I’ll start this by saying … EVERYONE can suffer from poor mental health. As a male counsellor, and because I work alongside 3 other amazing male therapists, James, Paul, and Ciro I wanted to write this on behalf of us…
We often see on social media, images and posts telling men to talk and open, up and every time I think to myself: ‘Yes!! Do it, life is so much easier with the absence of bravado, or the need to bury our emotions!
For a large part of my adult life, I didn’t think about sharing my thoughts and feelings, I always kept my emotions close to my chest, it was how I saw being a man.
Over the past 10 years as a counsellor though I’ve often thought that, as counsellors, we spend years learning and developing the skills to hold someone’s thoughts and feelings, their emotions, and stories without judgement. But, a large part of a client being able to open though is all about the environment and relationship that allows the client the space to be able to unburden themselves and lift that weight from their shoulders.
Looking back over my life, I don’t think it was that I didn’t want to talk about how I was feeling, but more, it was the lack of a safe space where I could. This isn’t a negative reflection on my friends or my amazing family, but it’s about our society and what is expected of men growing up. We’re taught through the media how men deal with their problems – we bottle them up, we just don’t talk about it, we put on a brave face and carry on. I just assumed I shouldn’t share and therefore didn’t, and I have no doubt the other men in my family and friendship groups were of a similar mindset.
So, this short blog isn’t aimed at the guys who need to share, but at you guys who might be able to offer a place, or a space to your mates to give them the opportunity to talk.
Being able to offer a space, or this kind of support isn’t about gossiping, giving him the perfect advice, or knowing the right things to say… it’s about truly listening, not to respond but hearing what they are saying. It doesn’t need to make sense to you, it probably doesn’t make sense to them, just listen, and know that there is the power of silence and just giving someone else the chance to talk.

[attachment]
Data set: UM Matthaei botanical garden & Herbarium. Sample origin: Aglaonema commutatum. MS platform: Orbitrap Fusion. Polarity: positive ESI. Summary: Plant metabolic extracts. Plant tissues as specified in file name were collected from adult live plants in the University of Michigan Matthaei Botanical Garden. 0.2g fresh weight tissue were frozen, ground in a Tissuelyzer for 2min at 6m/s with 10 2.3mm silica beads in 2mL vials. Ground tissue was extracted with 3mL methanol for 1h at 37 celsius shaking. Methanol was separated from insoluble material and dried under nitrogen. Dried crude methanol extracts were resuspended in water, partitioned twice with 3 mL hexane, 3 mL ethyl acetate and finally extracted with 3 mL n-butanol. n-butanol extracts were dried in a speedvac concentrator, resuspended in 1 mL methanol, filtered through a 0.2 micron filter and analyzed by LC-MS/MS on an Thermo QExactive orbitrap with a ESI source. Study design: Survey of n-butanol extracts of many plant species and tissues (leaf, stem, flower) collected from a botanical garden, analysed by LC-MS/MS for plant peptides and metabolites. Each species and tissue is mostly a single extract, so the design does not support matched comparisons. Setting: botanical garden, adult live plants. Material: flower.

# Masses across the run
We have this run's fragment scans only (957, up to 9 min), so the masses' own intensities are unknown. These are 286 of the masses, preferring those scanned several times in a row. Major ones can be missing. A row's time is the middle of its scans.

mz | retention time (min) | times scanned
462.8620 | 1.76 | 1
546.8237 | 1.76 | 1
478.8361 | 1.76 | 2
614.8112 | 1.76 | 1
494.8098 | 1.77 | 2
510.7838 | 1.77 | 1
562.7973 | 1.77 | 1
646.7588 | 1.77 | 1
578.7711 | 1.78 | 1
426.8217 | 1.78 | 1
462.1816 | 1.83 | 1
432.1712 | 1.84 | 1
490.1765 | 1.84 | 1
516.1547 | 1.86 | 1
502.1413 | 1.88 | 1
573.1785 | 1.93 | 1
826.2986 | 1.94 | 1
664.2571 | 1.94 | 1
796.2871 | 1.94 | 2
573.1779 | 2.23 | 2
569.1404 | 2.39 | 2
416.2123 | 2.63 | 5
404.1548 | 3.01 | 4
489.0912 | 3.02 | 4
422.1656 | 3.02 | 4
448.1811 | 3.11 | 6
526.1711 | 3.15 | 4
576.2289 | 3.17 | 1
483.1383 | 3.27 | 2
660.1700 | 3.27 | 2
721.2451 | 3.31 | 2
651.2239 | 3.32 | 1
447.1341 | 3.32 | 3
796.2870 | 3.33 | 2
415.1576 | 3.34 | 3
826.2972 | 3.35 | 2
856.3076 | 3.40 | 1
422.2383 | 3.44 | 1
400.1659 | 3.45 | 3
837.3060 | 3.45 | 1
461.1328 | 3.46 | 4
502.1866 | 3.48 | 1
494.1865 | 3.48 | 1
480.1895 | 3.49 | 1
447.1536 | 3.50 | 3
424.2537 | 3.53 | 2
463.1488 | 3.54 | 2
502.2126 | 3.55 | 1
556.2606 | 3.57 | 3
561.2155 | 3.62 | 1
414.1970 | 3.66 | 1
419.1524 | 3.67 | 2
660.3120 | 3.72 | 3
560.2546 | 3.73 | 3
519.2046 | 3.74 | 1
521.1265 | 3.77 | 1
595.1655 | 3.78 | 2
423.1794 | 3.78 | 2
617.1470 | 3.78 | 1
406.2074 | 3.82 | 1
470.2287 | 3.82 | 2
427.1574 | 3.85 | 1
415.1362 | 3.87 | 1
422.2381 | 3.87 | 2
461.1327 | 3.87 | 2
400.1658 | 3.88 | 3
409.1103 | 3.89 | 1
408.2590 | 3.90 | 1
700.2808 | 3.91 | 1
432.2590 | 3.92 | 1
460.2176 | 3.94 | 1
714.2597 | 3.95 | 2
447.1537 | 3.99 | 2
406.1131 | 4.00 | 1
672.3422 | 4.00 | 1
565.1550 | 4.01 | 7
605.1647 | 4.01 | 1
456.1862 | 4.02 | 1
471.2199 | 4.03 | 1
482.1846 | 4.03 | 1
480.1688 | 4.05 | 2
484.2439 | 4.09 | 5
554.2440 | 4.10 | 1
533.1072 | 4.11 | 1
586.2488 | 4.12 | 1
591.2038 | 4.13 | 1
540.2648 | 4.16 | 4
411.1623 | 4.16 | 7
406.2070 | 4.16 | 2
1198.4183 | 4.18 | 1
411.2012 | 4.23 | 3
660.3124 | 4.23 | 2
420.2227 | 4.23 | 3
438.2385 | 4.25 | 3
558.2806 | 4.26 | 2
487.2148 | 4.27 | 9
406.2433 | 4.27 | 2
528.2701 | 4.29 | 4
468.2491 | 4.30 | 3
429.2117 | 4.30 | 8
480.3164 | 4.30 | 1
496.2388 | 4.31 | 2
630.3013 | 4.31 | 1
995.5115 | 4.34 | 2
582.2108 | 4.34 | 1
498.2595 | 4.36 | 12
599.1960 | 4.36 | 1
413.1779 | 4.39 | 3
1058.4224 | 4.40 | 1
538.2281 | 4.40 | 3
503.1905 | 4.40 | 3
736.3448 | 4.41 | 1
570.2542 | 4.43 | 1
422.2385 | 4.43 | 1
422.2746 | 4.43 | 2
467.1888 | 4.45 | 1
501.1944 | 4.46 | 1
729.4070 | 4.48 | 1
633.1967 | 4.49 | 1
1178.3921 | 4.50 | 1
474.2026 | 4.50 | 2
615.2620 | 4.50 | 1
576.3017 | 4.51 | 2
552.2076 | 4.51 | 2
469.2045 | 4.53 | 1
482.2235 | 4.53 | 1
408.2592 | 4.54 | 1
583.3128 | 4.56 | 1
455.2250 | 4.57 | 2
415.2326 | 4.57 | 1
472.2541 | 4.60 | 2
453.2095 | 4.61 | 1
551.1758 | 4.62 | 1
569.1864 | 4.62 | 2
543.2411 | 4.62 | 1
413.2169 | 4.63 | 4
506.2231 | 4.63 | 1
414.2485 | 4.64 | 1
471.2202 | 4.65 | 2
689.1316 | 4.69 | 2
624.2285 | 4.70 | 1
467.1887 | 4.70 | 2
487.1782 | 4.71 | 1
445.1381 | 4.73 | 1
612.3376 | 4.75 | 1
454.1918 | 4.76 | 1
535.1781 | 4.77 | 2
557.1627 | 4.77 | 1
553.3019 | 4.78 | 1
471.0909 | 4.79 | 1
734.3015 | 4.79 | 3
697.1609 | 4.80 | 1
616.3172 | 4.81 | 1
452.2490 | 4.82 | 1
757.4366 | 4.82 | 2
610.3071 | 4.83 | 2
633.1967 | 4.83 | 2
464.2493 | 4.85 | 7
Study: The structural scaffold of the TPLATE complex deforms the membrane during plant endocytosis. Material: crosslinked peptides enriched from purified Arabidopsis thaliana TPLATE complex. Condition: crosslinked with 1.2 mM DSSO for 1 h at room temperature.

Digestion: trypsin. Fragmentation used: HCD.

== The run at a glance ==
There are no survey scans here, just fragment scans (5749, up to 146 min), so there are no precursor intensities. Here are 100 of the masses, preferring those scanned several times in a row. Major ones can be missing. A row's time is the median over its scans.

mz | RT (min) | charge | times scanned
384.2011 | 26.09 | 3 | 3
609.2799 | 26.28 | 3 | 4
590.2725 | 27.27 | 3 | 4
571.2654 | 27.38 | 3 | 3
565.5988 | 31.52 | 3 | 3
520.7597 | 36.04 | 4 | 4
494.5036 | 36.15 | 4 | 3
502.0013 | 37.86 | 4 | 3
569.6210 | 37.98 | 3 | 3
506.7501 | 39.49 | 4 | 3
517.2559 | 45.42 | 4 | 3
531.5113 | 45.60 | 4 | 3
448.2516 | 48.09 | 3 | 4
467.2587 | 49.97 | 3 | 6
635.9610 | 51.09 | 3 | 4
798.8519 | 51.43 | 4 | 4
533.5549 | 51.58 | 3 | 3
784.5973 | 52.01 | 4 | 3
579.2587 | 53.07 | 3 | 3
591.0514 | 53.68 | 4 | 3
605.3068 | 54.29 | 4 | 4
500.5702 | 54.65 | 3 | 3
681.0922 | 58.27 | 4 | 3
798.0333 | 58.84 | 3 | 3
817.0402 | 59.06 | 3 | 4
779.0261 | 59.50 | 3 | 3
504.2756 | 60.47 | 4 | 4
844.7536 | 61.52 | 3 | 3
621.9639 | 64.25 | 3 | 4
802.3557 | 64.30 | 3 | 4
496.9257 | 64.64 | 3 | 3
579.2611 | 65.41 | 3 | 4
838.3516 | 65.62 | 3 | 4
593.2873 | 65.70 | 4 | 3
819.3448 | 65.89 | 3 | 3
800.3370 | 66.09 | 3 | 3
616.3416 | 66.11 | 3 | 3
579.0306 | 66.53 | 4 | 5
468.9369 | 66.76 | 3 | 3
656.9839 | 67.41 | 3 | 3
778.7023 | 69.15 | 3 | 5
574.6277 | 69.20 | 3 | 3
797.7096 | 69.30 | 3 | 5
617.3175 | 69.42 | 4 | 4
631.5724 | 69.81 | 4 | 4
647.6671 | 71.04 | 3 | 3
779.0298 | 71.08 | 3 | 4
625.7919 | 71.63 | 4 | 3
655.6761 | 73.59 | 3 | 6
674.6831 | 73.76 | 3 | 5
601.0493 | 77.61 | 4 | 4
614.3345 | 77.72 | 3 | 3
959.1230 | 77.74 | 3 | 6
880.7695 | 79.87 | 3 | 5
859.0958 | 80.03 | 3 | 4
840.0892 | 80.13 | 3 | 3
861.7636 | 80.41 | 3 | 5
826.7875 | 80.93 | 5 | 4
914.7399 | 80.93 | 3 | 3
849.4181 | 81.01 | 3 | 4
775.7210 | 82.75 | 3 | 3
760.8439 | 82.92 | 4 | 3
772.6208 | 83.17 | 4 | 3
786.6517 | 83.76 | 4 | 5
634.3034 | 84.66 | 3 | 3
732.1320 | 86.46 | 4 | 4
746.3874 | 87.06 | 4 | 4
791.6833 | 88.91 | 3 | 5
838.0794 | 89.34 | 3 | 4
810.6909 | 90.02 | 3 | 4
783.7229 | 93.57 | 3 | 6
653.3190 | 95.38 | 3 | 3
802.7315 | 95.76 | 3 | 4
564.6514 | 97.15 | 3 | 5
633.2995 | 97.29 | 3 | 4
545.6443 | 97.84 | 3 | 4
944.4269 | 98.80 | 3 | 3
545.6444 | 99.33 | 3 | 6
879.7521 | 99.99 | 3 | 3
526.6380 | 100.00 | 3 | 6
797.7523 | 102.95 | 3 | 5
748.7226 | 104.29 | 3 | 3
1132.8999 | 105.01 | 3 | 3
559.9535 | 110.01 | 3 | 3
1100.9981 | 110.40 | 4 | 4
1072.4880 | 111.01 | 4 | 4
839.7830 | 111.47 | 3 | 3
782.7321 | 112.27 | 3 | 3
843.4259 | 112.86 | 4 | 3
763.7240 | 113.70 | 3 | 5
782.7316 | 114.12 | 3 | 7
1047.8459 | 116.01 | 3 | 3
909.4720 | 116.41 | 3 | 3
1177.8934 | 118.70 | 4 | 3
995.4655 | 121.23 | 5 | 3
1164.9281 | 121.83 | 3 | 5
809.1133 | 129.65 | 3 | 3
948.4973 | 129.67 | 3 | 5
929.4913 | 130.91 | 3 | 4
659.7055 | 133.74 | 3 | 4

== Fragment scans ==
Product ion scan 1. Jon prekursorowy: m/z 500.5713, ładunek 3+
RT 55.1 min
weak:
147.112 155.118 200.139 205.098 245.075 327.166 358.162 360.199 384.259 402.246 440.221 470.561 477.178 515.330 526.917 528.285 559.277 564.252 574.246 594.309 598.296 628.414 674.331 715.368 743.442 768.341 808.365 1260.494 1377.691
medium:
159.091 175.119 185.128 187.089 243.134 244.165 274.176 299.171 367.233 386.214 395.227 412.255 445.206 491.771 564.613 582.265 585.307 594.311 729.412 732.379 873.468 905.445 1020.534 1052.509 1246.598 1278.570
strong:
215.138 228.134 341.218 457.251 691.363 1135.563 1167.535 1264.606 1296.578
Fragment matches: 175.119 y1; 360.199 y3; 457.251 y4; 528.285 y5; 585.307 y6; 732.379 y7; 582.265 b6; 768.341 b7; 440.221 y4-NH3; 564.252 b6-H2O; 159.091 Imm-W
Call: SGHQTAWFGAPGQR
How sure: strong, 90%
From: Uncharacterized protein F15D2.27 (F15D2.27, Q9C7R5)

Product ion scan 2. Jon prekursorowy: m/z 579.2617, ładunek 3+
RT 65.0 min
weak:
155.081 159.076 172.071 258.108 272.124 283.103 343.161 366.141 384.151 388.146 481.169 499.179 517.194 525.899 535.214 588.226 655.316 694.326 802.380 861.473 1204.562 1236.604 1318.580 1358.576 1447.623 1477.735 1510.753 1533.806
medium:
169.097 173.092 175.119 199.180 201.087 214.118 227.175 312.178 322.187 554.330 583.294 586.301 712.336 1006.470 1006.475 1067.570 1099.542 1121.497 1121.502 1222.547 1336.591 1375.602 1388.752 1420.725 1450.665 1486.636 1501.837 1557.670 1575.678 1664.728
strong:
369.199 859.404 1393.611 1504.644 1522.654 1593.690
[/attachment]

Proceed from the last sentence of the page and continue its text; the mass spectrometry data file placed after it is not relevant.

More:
We don’t need to wait for them to be open, as this is the whole point, we are trying to help our fellow man know we are ok with listening so try some simple prompts
“Mate you look stressed / worried/anxious, what’s going on?”
“Dude I just want you to know you can talk to me about sh*t if you need?”
As much as we like to world to think we don’t notice the small things we really do, so the worst thing we can do is ignore the signs that our guy is hurting, remember it isn’t not your job to fix, just listen. Trust me- it IS enough.
Still in doubt? Follow the Bro code…
Be aware - You notice that something is wrong – use a prompt (like the ones above). Keep it simple and make sure you have the time, if you don’t have the time then and there, then set a time to catch up with them.
Respect - LISTEN!! You don’t have to say anything. Occasional eye contact, not the weird intense kind, but enough so they know you got them. Keep the conversation on their subject, and don’t try and fix it. If they ask your opinion then if you have one you could tell them, but maybe you don’t know and that’s ok, just remind them that you’re there for them.
Offer acceptance - Give the man a ‘man hug’, high five, or hand on the shoulder. Let the bromance begin! It’s massively important the awkwardness doesn’t take over, let them know you all good, and remind them you are always there.
Lads, this may be against what we think we should or can do but it’s easy and can make a huge difference in our lives. We need to talk more, and we also need to make sure we are there when our fellow man needs to talk.
I will leave you with one final thought when we share with our fellow man, we not only help them, but also help ourselves, as we will often whist listening realise we are not alone in our own struggles, and can therefore become more open ourselves.
Thank you for taking the time to read this, and thank you to James, Paul and Ciro, for their amazing contributions to this blog, but also for their contributions to changing how we view “Man”
Hurting is NOT a weakness, but talking is a strength!